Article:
Mr. Pugmire’s passing inspired an outpouring of love on Facebook from his various friends and acquaintances. S.T. Joshi did a touching tribute on his blog stjoshi.org. Oddly enough, even though I never really got to know him well, it was through looking up info on W.H. Pugmire that I first encountered Miss Ashley Dioses. She was mentioned on some reference site in one of those “See also” links which I believe lead to her blog. However, I didn’t really meet her and Mr. K.A. Opperman (electronically) until some time later. I think my malaise over Mr. Pugmire’s passing is due to the fact that on some level I identify with him. Like him, I have been writing a long time but only have been getting official recognition late in life. He is known for his poetic prose and I have decided to make that my focus as well. Although I do not share his orientation, I can relate to his feeling of being different, being the outsider, which, in turn, I am sure he found in Lovecraft’s work. I only hope that I can someday inspire the love and admiration that he engendered during his all too brief sojourn in this vale of tears.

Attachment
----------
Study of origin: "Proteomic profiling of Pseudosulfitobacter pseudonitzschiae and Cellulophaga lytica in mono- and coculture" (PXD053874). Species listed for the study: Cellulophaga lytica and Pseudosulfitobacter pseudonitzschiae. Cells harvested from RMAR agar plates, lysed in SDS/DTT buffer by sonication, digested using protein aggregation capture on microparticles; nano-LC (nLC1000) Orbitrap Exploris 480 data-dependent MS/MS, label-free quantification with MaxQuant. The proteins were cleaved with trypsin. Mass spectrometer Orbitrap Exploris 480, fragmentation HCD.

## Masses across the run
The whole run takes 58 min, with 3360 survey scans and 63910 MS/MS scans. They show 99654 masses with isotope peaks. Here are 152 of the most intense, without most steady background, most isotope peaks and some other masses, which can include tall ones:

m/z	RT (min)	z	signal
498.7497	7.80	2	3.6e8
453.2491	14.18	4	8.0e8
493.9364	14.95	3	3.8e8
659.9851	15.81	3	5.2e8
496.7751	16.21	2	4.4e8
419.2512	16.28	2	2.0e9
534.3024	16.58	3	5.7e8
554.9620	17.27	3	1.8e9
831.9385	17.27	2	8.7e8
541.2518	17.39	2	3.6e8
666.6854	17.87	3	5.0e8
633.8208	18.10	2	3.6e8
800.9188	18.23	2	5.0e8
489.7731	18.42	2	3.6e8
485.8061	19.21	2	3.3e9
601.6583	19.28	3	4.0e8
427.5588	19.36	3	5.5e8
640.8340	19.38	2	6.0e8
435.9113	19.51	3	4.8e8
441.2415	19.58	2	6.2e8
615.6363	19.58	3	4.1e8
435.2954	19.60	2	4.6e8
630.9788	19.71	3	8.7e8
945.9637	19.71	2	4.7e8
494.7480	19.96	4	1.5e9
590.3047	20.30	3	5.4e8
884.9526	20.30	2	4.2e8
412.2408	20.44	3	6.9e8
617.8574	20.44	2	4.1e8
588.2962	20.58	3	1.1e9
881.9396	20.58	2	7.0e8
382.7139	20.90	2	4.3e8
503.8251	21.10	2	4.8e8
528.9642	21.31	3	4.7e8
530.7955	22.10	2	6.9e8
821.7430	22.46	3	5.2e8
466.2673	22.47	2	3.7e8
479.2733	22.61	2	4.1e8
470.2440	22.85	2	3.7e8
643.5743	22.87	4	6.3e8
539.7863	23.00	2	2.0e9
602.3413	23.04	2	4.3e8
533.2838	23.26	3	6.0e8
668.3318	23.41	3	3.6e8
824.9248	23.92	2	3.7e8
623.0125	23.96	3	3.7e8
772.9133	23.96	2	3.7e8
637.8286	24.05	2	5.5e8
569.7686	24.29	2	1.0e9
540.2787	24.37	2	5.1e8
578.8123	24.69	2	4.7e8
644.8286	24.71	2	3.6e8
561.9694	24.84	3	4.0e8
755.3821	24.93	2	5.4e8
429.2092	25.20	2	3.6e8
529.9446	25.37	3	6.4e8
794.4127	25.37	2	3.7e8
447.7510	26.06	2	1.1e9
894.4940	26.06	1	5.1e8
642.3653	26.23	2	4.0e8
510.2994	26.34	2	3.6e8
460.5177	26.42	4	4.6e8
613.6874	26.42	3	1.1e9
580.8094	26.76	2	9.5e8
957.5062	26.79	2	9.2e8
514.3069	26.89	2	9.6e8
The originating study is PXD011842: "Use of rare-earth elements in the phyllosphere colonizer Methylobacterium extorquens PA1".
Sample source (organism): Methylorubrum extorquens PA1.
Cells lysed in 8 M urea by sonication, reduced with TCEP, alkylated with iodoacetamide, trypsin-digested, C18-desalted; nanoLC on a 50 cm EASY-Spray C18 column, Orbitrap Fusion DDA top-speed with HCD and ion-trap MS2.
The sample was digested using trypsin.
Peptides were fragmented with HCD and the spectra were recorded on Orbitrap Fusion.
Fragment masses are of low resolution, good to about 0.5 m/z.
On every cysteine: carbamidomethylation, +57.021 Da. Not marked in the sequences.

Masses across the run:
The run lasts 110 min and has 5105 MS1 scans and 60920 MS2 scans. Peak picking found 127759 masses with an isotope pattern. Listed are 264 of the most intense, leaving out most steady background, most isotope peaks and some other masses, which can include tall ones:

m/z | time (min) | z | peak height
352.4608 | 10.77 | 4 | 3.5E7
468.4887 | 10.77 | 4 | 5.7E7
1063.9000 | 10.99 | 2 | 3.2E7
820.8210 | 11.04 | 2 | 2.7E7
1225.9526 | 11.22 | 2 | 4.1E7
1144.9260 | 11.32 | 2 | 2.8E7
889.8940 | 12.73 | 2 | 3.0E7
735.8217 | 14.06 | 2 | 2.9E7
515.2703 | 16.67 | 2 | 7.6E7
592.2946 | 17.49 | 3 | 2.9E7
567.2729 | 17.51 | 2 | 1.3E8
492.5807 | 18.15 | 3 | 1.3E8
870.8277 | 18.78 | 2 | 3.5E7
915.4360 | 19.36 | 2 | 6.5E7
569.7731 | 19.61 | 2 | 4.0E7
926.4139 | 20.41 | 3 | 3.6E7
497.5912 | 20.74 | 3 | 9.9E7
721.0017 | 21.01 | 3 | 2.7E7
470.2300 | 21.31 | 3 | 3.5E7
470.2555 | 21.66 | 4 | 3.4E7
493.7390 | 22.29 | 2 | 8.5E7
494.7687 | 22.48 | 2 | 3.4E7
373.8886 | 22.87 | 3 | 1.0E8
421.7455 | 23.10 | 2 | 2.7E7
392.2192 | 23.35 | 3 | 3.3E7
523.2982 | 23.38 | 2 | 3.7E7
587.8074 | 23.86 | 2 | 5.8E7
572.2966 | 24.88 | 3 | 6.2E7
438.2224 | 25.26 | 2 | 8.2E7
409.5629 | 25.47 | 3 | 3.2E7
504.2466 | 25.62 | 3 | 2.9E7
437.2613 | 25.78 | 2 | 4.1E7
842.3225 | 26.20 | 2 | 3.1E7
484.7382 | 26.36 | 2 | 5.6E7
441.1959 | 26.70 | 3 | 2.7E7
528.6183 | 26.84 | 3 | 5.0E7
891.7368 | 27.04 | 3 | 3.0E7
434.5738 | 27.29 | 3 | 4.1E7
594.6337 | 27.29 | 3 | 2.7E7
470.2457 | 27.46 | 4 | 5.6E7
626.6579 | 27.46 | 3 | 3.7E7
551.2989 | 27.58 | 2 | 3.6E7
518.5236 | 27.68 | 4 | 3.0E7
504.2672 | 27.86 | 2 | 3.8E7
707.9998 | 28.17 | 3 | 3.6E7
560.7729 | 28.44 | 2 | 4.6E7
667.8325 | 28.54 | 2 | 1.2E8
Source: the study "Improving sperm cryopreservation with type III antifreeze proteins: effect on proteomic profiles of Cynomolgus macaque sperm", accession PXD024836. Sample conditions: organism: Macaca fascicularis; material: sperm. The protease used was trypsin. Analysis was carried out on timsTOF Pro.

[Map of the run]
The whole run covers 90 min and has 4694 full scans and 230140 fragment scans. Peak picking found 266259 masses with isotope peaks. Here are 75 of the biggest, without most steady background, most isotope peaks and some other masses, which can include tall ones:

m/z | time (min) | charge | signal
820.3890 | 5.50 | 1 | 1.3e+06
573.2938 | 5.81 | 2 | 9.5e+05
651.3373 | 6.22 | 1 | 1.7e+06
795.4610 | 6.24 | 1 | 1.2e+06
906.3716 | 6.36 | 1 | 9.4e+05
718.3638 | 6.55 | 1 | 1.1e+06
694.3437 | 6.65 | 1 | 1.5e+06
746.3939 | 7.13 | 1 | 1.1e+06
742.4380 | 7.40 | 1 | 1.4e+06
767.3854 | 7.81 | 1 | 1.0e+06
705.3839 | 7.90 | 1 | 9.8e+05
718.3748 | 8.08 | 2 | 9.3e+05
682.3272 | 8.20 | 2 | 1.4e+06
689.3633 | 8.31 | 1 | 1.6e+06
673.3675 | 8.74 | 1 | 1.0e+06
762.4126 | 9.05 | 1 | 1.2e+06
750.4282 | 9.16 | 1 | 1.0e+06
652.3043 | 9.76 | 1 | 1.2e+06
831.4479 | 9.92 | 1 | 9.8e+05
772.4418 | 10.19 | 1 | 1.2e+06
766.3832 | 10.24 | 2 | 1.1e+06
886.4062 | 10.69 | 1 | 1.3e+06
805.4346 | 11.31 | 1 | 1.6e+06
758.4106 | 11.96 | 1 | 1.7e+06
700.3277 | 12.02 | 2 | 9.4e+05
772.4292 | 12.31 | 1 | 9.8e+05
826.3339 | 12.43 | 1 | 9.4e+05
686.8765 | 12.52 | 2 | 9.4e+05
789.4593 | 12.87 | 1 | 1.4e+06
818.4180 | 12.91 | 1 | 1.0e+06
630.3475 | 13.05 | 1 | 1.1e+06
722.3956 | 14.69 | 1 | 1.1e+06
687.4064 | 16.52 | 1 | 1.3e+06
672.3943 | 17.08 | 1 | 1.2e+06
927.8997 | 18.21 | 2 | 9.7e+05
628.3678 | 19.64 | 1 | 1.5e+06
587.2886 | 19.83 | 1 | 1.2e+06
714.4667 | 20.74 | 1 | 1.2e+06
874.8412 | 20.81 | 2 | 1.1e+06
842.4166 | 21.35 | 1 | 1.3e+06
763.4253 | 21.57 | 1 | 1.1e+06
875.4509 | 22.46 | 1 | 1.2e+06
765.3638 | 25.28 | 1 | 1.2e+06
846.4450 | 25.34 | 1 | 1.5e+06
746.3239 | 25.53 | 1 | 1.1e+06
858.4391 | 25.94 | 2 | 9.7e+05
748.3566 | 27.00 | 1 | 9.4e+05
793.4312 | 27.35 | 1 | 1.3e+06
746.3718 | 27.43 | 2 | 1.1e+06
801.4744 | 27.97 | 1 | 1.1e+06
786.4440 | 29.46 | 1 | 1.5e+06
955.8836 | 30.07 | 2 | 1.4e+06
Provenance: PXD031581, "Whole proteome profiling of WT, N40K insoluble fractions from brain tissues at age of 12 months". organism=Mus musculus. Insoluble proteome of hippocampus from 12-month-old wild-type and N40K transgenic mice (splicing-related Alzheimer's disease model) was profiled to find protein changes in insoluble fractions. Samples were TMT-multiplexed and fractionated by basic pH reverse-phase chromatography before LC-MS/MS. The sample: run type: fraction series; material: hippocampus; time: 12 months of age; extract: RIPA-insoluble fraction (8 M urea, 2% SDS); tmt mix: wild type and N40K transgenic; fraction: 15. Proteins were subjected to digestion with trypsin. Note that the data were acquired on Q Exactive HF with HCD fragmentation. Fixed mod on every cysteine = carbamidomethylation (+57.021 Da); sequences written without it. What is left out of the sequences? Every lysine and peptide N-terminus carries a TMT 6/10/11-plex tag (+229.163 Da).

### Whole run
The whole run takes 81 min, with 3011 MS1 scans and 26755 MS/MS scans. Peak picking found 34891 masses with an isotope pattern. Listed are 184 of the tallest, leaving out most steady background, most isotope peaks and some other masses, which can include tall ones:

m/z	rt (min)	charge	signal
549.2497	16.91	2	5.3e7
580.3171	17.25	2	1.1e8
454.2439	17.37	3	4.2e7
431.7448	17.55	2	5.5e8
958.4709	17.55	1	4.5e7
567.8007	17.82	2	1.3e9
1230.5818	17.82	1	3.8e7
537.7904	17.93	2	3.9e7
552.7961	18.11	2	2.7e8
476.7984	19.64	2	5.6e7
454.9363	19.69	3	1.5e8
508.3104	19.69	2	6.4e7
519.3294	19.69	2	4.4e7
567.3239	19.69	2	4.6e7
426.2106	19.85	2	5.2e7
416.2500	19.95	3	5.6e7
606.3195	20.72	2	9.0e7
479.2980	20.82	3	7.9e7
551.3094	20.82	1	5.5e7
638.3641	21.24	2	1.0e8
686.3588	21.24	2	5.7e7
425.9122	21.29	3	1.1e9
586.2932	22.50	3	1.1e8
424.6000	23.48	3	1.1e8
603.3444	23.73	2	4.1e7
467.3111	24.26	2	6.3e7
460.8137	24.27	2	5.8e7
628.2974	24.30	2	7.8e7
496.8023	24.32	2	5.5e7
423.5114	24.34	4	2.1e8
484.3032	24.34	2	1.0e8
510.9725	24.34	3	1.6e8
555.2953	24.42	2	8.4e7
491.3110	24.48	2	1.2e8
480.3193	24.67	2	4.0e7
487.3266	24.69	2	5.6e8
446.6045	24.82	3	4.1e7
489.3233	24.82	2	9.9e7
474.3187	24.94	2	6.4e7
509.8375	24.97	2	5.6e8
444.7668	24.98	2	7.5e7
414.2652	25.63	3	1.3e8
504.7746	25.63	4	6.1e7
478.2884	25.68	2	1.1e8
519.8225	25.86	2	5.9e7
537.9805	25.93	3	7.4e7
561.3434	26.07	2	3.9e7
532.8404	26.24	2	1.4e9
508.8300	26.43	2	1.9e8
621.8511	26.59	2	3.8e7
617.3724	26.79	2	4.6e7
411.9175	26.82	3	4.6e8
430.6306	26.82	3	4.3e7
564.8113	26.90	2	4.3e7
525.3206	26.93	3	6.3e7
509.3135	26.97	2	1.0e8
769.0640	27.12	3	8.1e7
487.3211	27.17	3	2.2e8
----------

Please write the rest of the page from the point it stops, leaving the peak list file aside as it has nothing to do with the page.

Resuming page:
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Lin Carter’s “Dreams from R’lyeh”

Posted in Clark Ashton Smith, Cthulhu Mythos, Dreams from R'Lyeh, Fantasy, Fungi from Yuggoth, Gothic Poetry, H.P. Lovecraft, Lin Carter, Lovecraftian Horror, Merlin, Poetry, Ramsey Campbell, Robert Bloch, Speculative Poetry, the Xothic Legend Cycle: The Complete Mythos Fiction of Lin Carter, v, Weird Poetry with tags , , , , , , , , , , , , on July 8, 2018 by Manuel Paul Arenas